Horm Metab Res 2009; 41(2): 86-97
DOI: 10.1055/s-0028-1087203
Review

© Georg Thieme Verlag KG Stuttgart · New York

Tools for Predicting the Risk of Type 2 Diabetes in Daily Practice

P. E. H. Schwarz 1 , 2 , J. Li 1 , J. Lindstrom 3 , J. Tuomilehto 2 , 3 , 4
  • 1Department of Medicine III, University Hospital Carl Gustav Carus, Dresden, Germany
  • 2Department of Public Health, University of Helsinki, Helsinki, Finland
  • 3Diabetes Unit, Department of Epidemiology and Health Promotion, National Public Health Institute, Helsinki, Finland
  • 4South Ostrobothnia Central Hospital, Seinäjoki, Finland
Further Information

Publication History

received 18.07.2008

accepted 11.09.2008

Publication Date:
19 November 2008 (online)

Abstract

The discussion about the diagnosis and treatment of type 2 diabetes – and, more generally, dysglycaemia – should be framed in terms of a continuum of risk. A variety of tools have been developed to identify individuals with an increased risk of developing type 2 diabetes and to quantify the probability of type 2 diabetes either cross-sectionally or prospectively. Such scores are based on traditional risk factors for diabetes, such as age, body mass index (BMI), and family history, while others also evaluate metabolic risk factors such as lipid levels. The performance of a diabetes risk-prediction tool is generally assessed by measuring its accuracy, availability, practicability, and costs. This review discusses the validity and use of today's available major risk-prediction tools for clinical practice, and assesses the scope and cost-effectiveness of available tools. Among these prediction tools, American Diabetes Association (ADA) Risk Tools, Finnish Diabetes Risk Score (FINDRISC), National Health and Nutrition Examination Survey (NHANES) Risk Score, and Study to Prevent Non-Insulin Dependents Diabetes Mellitus (STOP-NIDDM) Risk Score were of our concern. We conclude that the FINDRISC tool is currently the best available tool for use in clinical practice in Caucasian populations, but modifications may be required if applied to other ethnic groups.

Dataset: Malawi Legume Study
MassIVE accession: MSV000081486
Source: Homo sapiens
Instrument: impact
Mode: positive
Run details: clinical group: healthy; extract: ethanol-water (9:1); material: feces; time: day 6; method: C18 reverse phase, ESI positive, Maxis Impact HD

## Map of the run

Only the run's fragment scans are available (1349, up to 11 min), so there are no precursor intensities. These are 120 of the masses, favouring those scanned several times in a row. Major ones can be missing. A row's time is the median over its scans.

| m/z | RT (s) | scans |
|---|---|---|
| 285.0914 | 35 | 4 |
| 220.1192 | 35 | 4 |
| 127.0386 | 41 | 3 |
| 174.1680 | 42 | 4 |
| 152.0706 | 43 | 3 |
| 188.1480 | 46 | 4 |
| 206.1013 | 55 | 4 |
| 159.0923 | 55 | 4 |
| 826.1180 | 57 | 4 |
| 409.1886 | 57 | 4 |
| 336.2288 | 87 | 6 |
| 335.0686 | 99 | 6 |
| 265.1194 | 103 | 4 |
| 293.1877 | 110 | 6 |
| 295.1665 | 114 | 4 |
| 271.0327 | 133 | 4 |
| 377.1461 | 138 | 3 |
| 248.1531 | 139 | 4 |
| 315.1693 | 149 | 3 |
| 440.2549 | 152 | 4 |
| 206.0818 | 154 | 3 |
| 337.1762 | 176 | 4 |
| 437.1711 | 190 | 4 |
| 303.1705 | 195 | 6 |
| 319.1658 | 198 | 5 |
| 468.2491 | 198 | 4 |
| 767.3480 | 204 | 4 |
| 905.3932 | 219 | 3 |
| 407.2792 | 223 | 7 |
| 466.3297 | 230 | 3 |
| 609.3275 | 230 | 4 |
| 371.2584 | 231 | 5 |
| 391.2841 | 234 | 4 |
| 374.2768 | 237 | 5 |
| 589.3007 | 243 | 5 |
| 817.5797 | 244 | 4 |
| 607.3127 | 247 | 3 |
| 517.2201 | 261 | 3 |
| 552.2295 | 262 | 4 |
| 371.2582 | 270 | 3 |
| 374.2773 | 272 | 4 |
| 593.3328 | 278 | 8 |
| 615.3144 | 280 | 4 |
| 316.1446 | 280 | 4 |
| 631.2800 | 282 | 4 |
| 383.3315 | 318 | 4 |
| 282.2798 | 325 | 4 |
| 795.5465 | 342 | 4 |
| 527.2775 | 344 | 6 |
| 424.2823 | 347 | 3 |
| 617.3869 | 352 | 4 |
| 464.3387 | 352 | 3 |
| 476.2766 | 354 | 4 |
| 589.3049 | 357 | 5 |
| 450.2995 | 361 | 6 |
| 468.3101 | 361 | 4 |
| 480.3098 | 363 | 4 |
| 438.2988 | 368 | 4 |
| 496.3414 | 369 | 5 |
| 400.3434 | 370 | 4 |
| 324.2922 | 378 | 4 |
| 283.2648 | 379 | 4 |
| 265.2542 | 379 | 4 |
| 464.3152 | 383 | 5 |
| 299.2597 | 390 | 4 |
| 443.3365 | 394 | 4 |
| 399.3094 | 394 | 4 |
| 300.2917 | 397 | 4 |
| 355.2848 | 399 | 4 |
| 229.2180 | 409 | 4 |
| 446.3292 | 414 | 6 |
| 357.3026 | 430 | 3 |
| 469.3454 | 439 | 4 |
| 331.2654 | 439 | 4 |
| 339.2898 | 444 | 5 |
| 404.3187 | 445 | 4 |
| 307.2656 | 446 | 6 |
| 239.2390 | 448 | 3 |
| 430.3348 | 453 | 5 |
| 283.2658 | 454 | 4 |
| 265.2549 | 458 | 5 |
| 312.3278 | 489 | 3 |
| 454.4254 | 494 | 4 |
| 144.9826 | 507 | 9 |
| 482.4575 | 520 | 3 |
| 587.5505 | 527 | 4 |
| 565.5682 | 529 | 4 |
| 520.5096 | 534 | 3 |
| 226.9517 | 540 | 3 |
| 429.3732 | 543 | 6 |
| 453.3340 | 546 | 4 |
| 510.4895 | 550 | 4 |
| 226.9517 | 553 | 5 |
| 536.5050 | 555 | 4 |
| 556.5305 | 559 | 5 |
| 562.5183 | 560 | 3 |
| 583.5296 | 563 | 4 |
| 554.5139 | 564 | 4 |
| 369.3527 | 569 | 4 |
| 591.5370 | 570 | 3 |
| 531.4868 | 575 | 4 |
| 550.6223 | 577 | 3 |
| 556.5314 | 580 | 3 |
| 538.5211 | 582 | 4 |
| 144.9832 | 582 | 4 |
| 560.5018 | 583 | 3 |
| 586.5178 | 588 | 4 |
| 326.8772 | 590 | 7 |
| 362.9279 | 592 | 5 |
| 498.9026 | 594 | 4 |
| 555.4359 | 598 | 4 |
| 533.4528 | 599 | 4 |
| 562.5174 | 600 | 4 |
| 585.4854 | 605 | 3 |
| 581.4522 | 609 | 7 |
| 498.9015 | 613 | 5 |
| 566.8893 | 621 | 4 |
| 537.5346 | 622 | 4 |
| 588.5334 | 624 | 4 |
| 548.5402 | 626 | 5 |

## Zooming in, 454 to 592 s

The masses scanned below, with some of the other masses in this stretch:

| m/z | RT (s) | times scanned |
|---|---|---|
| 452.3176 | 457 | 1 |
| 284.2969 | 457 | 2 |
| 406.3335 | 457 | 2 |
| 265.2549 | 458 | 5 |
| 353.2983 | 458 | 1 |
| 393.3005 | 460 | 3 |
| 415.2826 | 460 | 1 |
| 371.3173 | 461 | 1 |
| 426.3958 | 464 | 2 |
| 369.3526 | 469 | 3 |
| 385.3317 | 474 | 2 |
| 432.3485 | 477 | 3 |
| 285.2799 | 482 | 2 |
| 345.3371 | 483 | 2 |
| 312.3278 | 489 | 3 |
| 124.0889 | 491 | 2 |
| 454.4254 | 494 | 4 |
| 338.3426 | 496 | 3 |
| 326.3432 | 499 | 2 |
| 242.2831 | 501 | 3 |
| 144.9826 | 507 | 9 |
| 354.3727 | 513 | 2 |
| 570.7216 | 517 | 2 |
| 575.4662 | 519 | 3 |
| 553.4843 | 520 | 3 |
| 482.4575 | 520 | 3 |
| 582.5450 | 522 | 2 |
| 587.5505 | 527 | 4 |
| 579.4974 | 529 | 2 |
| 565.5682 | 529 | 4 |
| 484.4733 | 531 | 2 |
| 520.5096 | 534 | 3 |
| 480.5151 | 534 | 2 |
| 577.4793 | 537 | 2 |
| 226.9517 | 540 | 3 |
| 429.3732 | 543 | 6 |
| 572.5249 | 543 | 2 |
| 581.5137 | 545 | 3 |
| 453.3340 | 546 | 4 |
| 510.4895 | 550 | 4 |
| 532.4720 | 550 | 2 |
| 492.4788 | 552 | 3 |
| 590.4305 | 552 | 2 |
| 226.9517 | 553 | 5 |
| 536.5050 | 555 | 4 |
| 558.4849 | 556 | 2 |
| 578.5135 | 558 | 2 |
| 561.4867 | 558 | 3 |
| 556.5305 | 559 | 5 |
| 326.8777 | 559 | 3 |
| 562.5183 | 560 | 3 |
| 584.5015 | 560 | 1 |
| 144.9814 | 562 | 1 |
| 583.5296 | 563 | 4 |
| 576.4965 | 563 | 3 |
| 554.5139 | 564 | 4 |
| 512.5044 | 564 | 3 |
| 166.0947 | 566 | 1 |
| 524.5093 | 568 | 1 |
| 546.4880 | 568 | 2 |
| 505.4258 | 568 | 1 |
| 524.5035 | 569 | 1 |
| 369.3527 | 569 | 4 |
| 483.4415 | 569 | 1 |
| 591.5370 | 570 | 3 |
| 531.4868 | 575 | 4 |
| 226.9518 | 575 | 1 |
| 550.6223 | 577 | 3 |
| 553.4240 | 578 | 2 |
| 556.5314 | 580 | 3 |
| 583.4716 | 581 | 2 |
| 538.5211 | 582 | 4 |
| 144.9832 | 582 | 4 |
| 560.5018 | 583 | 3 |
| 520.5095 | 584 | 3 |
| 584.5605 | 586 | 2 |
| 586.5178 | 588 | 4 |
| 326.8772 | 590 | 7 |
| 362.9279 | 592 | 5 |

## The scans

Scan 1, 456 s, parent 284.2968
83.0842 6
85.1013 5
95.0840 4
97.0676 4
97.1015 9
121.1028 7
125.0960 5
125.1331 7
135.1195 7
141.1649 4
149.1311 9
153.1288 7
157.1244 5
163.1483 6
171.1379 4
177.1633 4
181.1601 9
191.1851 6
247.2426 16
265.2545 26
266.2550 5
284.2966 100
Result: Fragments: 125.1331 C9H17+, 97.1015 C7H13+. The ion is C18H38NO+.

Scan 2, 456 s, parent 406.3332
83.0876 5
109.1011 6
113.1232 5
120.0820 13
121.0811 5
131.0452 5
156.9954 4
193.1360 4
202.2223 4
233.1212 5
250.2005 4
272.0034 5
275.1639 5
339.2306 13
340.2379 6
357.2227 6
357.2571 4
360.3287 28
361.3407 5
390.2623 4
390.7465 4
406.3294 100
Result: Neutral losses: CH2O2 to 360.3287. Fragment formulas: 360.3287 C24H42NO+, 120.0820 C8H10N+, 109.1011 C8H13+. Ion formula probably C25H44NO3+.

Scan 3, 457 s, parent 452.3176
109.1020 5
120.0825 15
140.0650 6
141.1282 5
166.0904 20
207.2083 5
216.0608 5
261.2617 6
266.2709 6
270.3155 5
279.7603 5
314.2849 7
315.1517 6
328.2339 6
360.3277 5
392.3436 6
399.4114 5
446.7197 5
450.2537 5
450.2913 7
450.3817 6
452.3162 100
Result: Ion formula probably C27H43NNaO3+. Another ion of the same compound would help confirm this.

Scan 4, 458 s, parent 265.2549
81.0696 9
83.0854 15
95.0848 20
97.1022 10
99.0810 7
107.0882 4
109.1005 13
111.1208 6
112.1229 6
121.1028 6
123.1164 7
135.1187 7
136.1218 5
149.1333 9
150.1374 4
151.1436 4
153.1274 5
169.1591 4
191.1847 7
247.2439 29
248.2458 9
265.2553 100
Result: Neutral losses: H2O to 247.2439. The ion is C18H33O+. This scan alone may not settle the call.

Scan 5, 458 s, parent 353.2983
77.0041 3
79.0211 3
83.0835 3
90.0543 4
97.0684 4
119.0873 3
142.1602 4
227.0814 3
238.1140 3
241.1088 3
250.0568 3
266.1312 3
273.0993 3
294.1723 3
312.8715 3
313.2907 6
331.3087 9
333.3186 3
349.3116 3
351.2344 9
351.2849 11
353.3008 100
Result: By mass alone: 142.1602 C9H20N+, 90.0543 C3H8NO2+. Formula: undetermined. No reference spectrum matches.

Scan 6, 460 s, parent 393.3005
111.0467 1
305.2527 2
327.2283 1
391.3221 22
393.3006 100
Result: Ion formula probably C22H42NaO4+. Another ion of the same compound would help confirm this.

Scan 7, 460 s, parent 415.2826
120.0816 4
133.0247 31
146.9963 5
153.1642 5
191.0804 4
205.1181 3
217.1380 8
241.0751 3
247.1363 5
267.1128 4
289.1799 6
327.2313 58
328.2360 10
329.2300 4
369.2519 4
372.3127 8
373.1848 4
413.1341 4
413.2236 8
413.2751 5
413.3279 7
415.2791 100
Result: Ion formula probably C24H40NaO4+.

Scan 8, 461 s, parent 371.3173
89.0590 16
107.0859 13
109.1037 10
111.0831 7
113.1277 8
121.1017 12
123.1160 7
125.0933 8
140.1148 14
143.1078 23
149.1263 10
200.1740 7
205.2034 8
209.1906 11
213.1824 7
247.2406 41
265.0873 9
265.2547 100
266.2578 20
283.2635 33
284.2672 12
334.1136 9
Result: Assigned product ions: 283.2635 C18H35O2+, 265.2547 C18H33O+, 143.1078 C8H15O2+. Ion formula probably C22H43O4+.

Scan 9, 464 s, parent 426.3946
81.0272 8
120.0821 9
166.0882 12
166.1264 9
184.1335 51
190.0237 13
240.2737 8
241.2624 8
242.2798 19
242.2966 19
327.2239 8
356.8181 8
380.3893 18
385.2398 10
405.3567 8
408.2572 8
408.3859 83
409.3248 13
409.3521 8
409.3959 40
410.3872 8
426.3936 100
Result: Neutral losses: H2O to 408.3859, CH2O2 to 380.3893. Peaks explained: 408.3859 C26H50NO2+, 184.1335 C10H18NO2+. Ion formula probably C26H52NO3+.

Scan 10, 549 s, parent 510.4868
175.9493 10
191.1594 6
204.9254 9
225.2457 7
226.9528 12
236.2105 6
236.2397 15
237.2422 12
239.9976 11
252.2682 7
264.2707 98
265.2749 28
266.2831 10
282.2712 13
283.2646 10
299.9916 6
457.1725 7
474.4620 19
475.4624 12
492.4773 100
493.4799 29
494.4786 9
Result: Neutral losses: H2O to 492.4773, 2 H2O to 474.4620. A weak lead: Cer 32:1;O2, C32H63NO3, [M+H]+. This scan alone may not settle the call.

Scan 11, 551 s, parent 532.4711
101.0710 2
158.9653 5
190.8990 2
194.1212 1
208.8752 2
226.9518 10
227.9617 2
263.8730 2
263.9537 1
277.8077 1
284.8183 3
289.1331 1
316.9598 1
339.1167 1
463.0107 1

References

Correspondence

Dr. P. E. H. Schwarz

Department of Medicine

Carl Gustav Carus

Technical University Dresden

Fetscherstraße 74

01307 Dresden

Germany

Phone: +49/351/458 27 15

Fax: +49/351/458 73 19

Email: [email protected] de